(http://i1.cpcache.com/product/463716833/warning_cognitive_dissonance_wall_clock.jpg?color=NA&height=460&width=460)

I found an offer on a nice bottle of good white sparkling wine on the shelf of Tesco on a special price offer. On my way to the checkout while finishing my shopping I began to think about getting home, put the bottle in the fridge in order to get it fresh while preparing dinner and having a glass of it with my friend as an “aperitivo” with some nibbles and canapes before dinner. Once at the checkout and the cashier scanned the wine the price that came out was not the one I saw but it was more expensive (apparently somebody did not put it back on the right place) there was a difference of about £ 3…I could have left it, take another cheaper bottle but…No I took it, but why? If the correct price has been on the shelf (or the bottle on the right price tag) I would not have considered buy it…so what’s happened?

Apparently it all come to Festinger’s (1957) cognitive dissonance theory that suggests that we have an inner drive to hold all our attitudes and beliefs in harmony and avoid disharmony (or dissonance). So when our feelings and reality are in conflict you must find a way to lesser the discomfort that it causes us.

In the case of consumer behaviour that means that we will go ahead in order to reduce the dissonance created by the anticipation of the expectations and benefits that makes us feel more committed to the purchase. Where dissonance arrived its higher level, and will invalidate its decision or change its behaviour (Brehm & Cohen, 1962).

A Cialdini, Cacioppo, Bassett, and Miller (1978) study on two group of students is an example of cognitive dissonance low balling technique. One group was asked to come for a psychology study at 7 am, only 24% accepted. The second group was asked the same thing but without telling them the time 56% accepted and only after they have agreed to take part in the study they were told the time (7am) and that if they wanted they could still withdraw, the result was that nobody did. On the day of the actual test 95% of the second group showed up.

(http://istheory.byu.edu/w/images/5/5c/Cdt2.JPG)

Cognitive Dissonance can be use also in the recruiting process for example Zappo’s a US online shoe company. After a 2 weeks training the potential customer service candidates are offered two options either sign a contract with Zappos or take 2000$ and reject the job. That has two advantages first to stop candidates that are not 100% interested in working with them and second to create cognitive dissonance because even if in a moment in time they will regret not having accepted the money they will persuade themselves that they must have been a good reason (they love their job and Zappos…) to so otherwise they wouldn’t have denied the 2000$.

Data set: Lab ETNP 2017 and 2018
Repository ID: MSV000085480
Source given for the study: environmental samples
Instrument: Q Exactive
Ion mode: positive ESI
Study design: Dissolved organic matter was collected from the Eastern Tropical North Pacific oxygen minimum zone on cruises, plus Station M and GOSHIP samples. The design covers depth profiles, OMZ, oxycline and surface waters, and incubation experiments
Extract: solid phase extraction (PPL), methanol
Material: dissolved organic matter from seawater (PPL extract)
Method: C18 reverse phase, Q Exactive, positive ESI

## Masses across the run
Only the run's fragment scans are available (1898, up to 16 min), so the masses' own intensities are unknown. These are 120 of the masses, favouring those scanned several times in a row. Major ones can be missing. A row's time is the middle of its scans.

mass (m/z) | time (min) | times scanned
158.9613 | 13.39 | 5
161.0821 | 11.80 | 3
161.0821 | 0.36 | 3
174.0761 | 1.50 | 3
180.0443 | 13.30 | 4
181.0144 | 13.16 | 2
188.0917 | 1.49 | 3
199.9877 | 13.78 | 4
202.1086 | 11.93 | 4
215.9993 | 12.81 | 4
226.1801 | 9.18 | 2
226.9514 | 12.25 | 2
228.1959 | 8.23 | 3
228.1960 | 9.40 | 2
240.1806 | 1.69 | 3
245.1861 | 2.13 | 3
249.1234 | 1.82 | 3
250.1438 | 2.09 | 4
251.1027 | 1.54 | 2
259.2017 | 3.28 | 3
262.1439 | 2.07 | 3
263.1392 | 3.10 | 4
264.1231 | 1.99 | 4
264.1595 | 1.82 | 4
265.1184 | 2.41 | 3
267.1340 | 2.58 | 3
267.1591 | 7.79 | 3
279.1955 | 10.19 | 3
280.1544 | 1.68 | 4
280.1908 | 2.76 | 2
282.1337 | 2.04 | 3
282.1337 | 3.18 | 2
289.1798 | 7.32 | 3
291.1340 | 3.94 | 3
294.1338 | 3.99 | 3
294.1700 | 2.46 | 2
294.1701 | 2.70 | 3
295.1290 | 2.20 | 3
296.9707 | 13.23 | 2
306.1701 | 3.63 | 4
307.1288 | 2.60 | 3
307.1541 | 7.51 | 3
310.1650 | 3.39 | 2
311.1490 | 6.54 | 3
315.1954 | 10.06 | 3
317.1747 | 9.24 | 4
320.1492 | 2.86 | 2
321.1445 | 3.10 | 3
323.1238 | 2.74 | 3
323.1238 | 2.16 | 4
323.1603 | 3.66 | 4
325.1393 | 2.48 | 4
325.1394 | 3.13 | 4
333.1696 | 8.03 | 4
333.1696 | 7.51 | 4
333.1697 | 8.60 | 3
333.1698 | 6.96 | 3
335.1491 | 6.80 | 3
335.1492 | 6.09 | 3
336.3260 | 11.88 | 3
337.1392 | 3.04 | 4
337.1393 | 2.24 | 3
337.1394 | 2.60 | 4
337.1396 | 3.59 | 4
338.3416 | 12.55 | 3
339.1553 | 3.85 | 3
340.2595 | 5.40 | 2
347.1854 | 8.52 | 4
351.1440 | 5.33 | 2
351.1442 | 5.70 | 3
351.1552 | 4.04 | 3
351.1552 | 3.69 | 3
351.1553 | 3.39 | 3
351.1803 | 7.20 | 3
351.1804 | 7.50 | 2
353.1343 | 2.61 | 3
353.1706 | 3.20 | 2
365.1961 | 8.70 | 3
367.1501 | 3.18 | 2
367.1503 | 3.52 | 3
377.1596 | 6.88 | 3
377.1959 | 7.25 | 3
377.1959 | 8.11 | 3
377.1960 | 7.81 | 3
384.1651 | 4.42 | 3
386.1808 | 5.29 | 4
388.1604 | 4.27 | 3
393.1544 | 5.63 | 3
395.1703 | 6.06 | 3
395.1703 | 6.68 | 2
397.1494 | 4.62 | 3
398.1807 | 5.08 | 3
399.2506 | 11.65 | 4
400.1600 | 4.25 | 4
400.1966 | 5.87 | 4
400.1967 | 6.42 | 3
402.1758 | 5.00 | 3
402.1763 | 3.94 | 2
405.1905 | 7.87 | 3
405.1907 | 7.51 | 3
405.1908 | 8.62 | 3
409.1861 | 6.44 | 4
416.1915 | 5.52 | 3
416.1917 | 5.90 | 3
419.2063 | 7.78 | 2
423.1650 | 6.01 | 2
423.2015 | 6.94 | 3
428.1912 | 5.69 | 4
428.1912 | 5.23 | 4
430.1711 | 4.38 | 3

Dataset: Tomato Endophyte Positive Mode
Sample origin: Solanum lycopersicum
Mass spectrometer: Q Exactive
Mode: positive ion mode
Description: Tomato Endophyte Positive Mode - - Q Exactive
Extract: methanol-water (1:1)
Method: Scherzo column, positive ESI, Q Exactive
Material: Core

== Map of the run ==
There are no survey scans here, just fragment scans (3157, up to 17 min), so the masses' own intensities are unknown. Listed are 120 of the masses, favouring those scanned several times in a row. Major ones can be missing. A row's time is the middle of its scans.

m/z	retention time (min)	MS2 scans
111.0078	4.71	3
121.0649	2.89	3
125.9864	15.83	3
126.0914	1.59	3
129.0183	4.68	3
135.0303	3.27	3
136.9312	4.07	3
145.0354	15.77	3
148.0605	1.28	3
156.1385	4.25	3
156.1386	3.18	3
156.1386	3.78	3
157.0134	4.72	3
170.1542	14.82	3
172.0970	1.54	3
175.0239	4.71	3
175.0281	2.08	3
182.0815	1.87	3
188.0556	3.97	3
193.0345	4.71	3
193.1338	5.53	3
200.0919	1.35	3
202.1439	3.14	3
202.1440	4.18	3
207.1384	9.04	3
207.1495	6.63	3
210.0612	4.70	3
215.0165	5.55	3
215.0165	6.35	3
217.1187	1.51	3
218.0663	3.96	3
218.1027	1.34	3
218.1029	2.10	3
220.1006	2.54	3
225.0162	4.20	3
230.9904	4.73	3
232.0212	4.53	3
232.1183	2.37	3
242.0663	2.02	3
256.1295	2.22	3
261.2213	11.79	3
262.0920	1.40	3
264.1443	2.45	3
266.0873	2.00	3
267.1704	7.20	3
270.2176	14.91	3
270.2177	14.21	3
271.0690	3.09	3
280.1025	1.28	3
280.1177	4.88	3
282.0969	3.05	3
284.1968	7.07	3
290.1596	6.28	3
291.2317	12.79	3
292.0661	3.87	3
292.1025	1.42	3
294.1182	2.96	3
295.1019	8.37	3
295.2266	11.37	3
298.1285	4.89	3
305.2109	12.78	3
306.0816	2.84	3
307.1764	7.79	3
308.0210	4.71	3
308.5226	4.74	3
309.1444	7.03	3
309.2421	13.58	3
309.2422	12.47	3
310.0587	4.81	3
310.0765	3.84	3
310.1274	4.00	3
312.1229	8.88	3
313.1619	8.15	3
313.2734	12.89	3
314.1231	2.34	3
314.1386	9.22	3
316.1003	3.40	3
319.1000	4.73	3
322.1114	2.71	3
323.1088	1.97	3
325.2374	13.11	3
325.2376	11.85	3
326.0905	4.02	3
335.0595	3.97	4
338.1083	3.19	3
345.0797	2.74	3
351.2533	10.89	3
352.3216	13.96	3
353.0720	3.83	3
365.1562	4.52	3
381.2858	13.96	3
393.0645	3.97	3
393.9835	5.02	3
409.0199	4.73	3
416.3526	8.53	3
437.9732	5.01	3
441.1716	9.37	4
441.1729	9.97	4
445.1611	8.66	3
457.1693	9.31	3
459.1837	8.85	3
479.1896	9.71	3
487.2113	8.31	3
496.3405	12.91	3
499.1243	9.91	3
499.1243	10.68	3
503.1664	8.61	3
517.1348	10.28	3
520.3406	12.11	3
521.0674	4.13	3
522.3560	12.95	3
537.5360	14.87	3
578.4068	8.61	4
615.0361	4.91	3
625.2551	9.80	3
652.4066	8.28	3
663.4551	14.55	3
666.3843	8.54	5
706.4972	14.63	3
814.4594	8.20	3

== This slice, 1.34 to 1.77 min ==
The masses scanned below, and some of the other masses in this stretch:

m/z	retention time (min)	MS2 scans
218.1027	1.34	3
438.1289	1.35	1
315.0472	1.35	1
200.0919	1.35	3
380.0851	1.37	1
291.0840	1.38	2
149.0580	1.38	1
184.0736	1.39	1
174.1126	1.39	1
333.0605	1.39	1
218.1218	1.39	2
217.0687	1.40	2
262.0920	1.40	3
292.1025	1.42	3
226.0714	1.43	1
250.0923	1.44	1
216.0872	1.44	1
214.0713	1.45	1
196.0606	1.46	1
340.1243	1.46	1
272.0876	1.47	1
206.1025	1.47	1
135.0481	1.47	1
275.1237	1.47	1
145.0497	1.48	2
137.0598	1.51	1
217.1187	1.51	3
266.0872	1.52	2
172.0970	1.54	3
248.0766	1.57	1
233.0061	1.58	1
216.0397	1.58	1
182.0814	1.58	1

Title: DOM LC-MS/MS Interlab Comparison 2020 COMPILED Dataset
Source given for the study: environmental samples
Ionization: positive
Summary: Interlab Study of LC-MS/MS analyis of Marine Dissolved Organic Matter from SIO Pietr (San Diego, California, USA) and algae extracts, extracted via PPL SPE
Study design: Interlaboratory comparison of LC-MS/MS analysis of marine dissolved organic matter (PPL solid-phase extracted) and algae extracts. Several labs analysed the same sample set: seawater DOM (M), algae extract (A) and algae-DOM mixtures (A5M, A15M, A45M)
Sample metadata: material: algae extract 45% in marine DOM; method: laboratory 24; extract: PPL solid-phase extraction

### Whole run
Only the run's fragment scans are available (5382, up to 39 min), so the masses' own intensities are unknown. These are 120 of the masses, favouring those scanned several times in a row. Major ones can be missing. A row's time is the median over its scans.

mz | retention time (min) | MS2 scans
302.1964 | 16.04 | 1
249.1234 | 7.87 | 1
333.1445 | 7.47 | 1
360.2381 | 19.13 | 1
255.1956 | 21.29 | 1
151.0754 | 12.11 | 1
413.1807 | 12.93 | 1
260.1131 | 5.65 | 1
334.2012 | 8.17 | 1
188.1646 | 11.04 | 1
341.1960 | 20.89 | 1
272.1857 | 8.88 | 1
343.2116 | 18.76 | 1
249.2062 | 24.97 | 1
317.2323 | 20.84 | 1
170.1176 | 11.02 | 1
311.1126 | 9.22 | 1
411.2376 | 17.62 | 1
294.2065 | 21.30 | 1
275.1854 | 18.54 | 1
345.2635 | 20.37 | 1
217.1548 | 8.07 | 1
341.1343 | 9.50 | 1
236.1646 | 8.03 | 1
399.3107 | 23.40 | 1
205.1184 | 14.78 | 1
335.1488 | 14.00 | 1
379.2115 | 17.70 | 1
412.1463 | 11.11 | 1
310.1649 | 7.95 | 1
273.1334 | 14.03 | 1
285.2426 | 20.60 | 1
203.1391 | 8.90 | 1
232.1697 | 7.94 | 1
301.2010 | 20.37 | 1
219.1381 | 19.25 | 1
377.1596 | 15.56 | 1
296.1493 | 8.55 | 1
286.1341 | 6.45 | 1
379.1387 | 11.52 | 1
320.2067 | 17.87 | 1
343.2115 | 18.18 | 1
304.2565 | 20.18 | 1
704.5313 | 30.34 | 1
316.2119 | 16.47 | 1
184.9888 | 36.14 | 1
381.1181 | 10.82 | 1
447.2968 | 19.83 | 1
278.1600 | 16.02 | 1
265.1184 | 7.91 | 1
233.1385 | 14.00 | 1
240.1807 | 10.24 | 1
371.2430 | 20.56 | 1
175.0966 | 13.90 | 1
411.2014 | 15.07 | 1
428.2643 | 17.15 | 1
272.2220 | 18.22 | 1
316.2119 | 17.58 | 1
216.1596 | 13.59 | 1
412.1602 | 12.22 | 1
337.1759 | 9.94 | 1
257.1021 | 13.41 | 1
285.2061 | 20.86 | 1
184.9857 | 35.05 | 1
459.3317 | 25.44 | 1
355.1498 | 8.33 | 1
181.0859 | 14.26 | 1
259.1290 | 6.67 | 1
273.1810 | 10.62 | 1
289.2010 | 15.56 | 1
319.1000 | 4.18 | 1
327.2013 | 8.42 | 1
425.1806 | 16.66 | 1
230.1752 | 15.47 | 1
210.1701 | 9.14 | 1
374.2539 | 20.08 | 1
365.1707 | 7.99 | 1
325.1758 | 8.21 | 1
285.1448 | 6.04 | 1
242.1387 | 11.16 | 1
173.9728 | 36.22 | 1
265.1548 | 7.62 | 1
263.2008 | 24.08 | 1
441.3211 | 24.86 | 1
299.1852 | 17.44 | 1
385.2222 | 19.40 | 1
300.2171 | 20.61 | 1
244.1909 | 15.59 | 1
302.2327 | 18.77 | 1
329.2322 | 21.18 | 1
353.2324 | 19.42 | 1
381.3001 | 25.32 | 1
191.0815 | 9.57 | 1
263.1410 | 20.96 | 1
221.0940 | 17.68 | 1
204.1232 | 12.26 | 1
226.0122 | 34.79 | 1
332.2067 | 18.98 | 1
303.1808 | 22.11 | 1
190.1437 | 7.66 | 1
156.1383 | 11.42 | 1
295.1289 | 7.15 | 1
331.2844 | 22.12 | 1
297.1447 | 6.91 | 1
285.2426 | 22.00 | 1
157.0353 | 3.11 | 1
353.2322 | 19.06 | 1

http://www.simplypsychology.org/cognitive-dissonance.html

http://www.simplypsychology.org/cognitive-dissonance.html

http://smallbusiness.chron.com/cognitive-dissonance-marketing-55693.html

http://www.sciencedirect.com/science/article/pii/S187704281101648X 

http://psychology.uchicago.edu/people/faculty/cacioppo/jtcreprints/ccbm78.pdf

http://www.questia.com/library/journal/1G1-283945599/the-relationship-between-cognitive-dissonance-and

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2 thoughts on “

  1. Wide topic!

    It is also applicable to many other things… like… smoking!

    Why do we smoke while we definitely know that there is a good chance for us to die faster, younger and suffering more?

    It seems that people who smoke alter their beliefs in order to reduce the dissonance like: “I know an elderly man who is smoking and who is very healthy!” leading to the “confirmation bias”(Peter Wason, 1960) when people search and look at only the evidences that confirm their choices. Another thing to consider would be the backfire effect (Brendan Nyhan & Jason Reifler) for example in France 50% of the surface of every cigarette pack are labeled with a sentence like: “Smoker die sooner” “Smoking can kill”… the backfire effect will make people exposed to a contradictory evidence to their beliefs first rejecting it, and second reinforcing their initial belief.

    Concerning health and social issues the institutions should study more the way to send a message before launching such laws (cigarette pack advertisement) and before any campaign…

    http://www.dartmouth.edu/~nyhan/nyhan-reifler.pdf

    http://youarenotsosmart.com/2011/06/10/the-backfire-effect/

    http://www.2knowmyself.com/cognitive_dissonance_and_smoking

  2. Great blog, cognitive dissonance is something that occurs in many aspects of life and can prevent people from doing things that will be of benefit because they don’t like the mental discomfort of doing something they don’t like.

    For example it is generally accepted that going to University is good in the long run as students being better qualified, learn life skills. and ultimately become more employable. However the cost of University is now so high that it makes students feel uncomfortable as that level of debt is insane. For example to do a 4 year course students could be looking at £50,000 worth of debt if they’re living away from home. For this reason many young people will not bother with University as they are uncomfortable with this being in this much debt, which is why preventing students from experiencing this cognitive dissonance by lowering tuition fees should be of great importance to Governments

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